EIR Healthcare , a company that specialises in modular technology, has entered into a strategic partnership with Crestron, a technology solutions provider, to integrate Amazon Alexa into smart hospital rooms to boost patient experience and outcomes.
Alexa will be integrated into prefabricated, modularly built smart hospital room.
Delivered 90% complete, MedModular rooms are wired with smart technology, for easy integration into hospital infrastructure.
EIR Healthcare founder & CEO Grant Geiger said: “Our engineering team has been working around the clock to find new ways to integrate cutting-edge innovations into the build of our hospital rooms.
“Amazon Alexa was a natural fit as a leader in the voice assistant space, helping to create an even more elevated experience for patients and healthcare professionals that will ever touch a MedModular room.”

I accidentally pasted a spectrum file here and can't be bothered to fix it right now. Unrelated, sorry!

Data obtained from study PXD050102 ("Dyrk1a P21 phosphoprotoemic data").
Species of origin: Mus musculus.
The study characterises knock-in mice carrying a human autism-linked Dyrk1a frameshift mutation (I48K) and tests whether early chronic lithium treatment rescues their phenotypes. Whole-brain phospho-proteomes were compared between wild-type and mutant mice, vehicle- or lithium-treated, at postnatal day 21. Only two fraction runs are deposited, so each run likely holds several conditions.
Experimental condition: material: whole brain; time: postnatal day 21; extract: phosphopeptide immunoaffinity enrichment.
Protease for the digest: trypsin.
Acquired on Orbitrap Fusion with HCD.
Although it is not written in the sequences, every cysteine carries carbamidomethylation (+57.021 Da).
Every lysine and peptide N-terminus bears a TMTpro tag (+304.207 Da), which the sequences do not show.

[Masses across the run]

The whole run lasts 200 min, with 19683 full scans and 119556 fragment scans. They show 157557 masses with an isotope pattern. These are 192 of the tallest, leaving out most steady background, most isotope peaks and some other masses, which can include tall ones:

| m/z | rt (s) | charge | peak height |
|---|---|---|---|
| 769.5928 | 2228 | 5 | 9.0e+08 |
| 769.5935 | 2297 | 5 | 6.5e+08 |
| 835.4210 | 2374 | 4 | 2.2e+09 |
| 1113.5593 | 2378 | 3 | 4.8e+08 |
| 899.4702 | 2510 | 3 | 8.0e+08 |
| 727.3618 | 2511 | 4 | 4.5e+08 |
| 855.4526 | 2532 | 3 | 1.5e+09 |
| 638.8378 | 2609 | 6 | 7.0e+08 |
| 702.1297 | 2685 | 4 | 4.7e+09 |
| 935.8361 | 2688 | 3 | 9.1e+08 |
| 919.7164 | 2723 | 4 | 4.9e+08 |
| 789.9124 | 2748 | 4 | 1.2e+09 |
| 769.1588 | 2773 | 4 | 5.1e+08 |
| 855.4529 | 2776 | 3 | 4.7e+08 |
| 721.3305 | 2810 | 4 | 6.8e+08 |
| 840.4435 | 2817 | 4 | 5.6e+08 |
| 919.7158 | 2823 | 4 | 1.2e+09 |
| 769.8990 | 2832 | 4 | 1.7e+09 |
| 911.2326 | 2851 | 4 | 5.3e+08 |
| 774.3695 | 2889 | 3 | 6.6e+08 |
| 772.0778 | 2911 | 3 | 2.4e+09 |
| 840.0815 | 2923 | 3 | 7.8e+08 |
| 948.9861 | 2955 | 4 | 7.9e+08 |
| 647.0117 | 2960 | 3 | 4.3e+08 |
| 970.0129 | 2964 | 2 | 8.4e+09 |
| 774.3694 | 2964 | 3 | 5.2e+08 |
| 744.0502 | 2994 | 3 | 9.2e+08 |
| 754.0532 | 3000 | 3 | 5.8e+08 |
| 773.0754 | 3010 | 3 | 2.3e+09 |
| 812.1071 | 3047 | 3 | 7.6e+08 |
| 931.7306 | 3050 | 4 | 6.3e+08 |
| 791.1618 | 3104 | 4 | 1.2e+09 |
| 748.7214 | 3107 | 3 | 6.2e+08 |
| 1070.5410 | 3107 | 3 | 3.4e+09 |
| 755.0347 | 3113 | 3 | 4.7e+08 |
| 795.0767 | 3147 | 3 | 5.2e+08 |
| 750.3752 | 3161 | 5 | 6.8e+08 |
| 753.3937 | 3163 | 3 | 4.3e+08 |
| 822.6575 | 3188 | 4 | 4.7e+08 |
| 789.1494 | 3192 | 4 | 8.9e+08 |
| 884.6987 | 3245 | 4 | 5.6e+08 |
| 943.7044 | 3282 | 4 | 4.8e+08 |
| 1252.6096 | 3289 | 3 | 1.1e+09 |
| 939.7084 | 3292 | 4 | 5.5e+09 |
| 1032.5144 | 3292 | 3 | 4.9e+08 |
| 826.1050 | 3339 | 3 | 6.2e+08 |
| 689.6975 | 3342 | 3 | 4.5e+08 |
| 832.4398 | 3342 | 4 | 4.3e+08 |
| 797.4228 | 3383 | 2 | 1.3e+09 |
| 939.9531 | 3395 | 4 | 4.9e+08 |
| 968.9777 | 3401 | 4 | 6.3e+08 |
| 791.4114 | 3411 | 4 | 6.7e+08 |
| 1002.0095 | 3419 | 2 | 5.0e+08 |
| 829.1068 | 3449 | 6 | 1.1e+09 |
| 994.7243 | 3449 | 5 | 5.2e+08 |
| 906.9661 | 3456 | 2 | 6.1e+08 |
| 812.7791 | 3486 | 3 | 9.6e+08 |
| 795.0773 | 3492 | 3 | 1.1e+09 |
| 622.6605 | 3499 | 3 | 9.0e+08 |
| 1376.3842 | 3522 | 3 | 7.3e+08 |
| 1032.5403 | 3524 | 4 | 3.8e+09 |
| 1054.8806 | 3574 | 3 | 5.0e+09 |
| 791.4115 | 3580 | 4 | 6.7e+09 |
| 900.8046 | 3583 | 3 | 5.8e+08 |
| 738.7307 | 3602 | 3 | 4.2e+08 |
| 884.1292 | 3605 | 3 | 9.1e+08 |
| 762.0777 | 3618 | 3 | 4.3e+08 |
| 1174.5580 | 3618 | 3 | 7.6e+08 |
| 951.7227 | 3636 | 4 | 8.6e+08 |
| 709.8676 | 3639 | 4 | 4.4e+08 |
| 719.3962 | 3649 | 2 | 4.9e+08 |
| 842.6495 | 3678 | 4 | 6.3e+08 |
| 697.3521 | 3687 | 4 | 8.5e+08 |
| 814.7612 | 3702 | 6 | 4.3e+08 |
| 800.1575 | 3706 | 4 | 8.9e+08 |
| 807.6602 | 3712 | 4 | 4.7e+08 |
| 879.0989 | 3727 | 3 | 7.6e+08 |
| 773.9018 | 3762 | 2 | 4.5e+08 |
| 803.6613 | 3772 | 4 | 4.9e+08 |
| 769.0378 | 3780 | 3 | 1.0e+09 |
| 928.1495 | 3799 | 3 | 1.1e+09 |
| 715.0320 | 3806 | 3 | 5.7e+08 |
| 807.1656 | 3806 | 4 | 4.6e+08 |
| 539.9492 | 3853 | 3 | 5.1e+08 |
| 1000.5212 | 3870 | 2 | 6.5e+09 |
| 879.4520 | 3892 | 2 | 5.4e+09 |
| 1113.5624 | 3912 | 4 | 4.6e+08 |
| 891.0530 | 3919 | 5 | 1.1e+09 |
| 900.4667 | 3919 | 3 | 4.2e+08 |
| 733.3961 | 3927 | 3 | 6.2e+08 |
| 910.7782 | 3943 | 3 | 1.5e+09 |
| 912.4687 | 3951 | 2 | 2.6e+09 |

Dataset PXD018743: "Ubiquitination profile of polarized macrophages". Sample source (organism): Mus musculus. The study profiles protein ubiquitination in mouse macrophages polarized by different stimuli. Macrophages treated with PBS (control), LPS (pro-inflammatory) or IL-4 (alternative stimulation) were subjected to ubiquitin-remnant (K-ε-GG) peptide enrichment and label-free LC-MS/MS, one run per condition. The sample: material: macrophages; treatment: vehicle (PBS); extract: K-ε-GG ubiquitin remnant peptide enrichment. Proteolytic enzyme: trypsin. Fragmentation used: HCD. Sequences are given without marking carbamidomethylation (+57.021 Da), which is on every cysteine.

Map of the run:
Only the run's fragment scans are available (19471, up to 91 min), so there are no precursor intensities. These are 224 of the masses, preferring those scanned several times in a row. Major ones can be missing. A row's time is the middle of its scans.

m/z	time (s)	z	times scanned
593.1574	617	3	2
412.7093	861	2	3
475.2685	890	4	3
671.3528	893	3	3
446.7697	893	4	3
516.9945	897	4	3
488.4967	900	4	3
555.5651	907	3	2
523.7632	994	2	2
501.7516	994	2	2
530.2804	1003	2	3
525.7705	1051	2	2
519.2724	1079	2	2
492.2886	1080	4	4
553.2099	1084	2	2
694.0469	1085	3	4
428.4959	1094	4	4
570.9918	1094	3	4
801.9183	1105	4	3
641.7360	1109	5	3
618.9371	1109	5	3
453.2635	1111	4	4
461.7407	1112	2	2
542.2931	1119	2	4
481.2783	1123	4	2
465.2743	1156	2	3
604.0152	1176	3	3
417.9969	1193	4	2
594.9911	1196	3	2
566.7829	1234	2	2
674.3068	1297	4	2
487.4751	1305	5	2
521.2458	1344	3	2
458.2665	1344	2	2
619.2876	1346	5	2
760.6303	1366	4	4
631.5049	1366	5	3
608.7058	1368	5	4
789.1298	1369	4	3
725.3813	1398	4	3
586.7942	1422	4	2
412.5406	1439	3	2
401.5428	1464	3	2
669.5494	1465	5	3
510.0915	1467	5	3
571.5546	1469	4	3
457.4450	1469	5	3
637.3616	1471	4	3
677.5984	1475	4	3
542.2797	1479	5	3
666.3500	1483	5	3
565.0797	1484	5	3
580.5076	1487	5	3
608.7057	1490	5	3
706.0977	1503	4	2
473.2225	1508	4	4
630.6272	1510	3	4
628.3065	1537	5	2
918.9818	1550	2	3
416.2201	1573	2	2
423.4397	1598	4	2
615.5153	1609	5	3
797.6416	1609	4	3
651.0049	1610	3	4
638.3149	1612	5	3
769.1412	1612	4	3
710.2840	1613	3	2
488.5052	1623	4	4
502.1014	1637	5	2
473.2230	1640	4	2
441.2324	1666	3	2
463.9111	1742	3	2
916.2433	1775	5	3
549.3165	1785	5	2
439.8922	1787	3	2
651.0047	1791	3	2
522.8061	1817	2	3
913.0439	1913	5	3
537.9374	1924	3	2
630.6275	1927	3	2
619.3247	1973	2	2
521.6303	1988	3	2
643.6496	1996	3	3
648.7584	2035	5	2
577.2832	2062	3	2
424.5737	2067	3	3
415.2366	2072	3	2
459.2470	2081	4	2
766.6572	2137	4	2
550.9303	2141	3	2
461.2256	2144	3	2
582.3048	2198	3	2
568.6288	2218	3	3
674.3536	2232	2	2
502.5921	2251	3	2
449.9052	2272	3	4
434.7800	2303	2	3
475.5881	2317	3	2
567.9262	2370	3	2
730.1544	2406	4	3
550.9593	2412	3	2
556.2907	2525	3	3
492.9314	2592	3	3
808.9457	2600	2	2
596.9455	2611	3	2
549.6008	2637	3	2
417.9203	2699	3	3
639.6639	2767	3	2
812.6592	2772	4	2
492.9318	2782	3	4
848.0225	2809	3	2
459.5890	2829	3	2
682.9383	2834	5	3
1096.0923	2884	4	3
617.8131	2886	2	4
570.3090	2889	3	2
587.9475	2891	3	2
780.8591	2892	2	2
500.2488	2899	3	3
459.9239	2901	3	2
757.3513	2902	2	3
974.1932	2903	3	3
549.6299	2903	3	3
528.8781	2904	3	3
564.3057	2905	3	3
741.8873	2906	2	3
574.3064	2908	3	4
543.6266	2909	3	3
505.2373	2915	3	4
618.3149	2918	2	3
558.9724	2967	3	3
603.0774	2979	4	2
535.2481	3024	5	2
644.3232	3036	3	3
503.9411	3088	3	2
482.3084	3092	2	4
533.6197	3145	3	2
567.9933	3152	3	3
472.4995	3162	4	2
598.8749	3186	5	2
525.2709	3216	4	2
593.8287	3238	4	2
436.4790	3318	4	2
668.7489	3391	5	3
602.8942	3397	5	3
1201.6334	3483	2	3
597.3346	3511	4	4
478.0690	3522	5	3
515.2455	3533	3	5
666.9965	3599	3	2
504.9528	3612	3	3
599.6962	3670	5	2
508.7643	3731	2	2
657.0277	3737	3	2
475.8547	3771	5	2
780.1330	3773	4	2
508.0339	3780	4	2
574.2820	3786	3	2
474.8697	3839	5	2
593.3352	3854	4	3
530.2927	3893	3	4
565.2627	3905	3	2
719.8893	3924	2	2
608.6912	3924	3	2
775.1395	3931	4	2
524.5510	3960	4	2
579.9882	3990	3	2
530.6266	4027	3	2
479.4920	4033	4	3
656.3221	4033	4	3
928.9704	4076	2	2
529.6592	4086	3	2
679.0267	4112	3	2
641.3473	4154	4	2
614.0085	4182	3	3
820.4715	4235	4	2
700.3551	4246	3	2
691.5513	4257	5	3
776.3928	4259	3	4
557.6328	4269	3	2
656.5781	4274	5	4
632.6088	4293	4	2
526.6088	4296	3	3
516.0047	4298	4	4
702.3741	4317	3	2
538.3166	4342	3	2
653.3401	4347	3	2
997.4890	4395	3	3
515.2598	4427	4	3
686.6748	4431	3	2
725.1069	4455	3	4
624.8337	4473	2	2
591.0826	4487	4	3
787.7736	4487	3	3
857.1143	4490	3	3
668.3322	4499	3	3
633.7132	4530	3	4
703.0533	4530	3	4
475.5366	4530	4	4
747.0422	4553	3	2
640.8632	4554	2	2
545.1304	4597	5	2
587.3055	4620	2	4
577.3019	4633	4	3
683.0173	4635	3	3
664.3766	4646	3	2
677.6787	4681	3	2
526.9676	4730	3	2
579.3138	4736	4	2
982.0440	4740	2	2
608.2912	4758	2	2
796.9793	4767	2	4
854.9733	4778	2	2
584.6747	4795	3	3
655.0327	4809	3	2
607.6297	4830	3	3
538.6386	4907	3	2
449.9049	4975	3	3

With this integration, EIR Healthcare has created a closed loop control system.
This system integrates the technology of Alexa as part of the core Internet of Things (IoT) build-out of the MedModular rooms.
All of these commands are based off controls that exist in the room.
To enable professionals and patients adapt to the process, several commands for the same action have been included. This allows commands to seem more natural, as opposed to following a particular script.
Among the commands include “Alexa, turn on the room,” “Alexa, turn on the bathroom,” “Alexa, turn the room lights on,” “Alexa, sky light on,” “Alexa, exam mode off,” “Alexa, private window,” and “Alexa, turn reading mode on.”
The integrations are being deployed and distributed by Crestron.
Crestron national design manager Nathan Dietrich said: “Partnering with EIR Healthcare has been a natural fit as our dedication to propelling healthcare and its delivery into the future is deeply align.
“With our long-standing expertise in the industry, we’ve been delighted to find a way to integrate the Amazon voice assistant technology into the core build of a hospital room, as we believe this is where the future of hospitals should be headed.”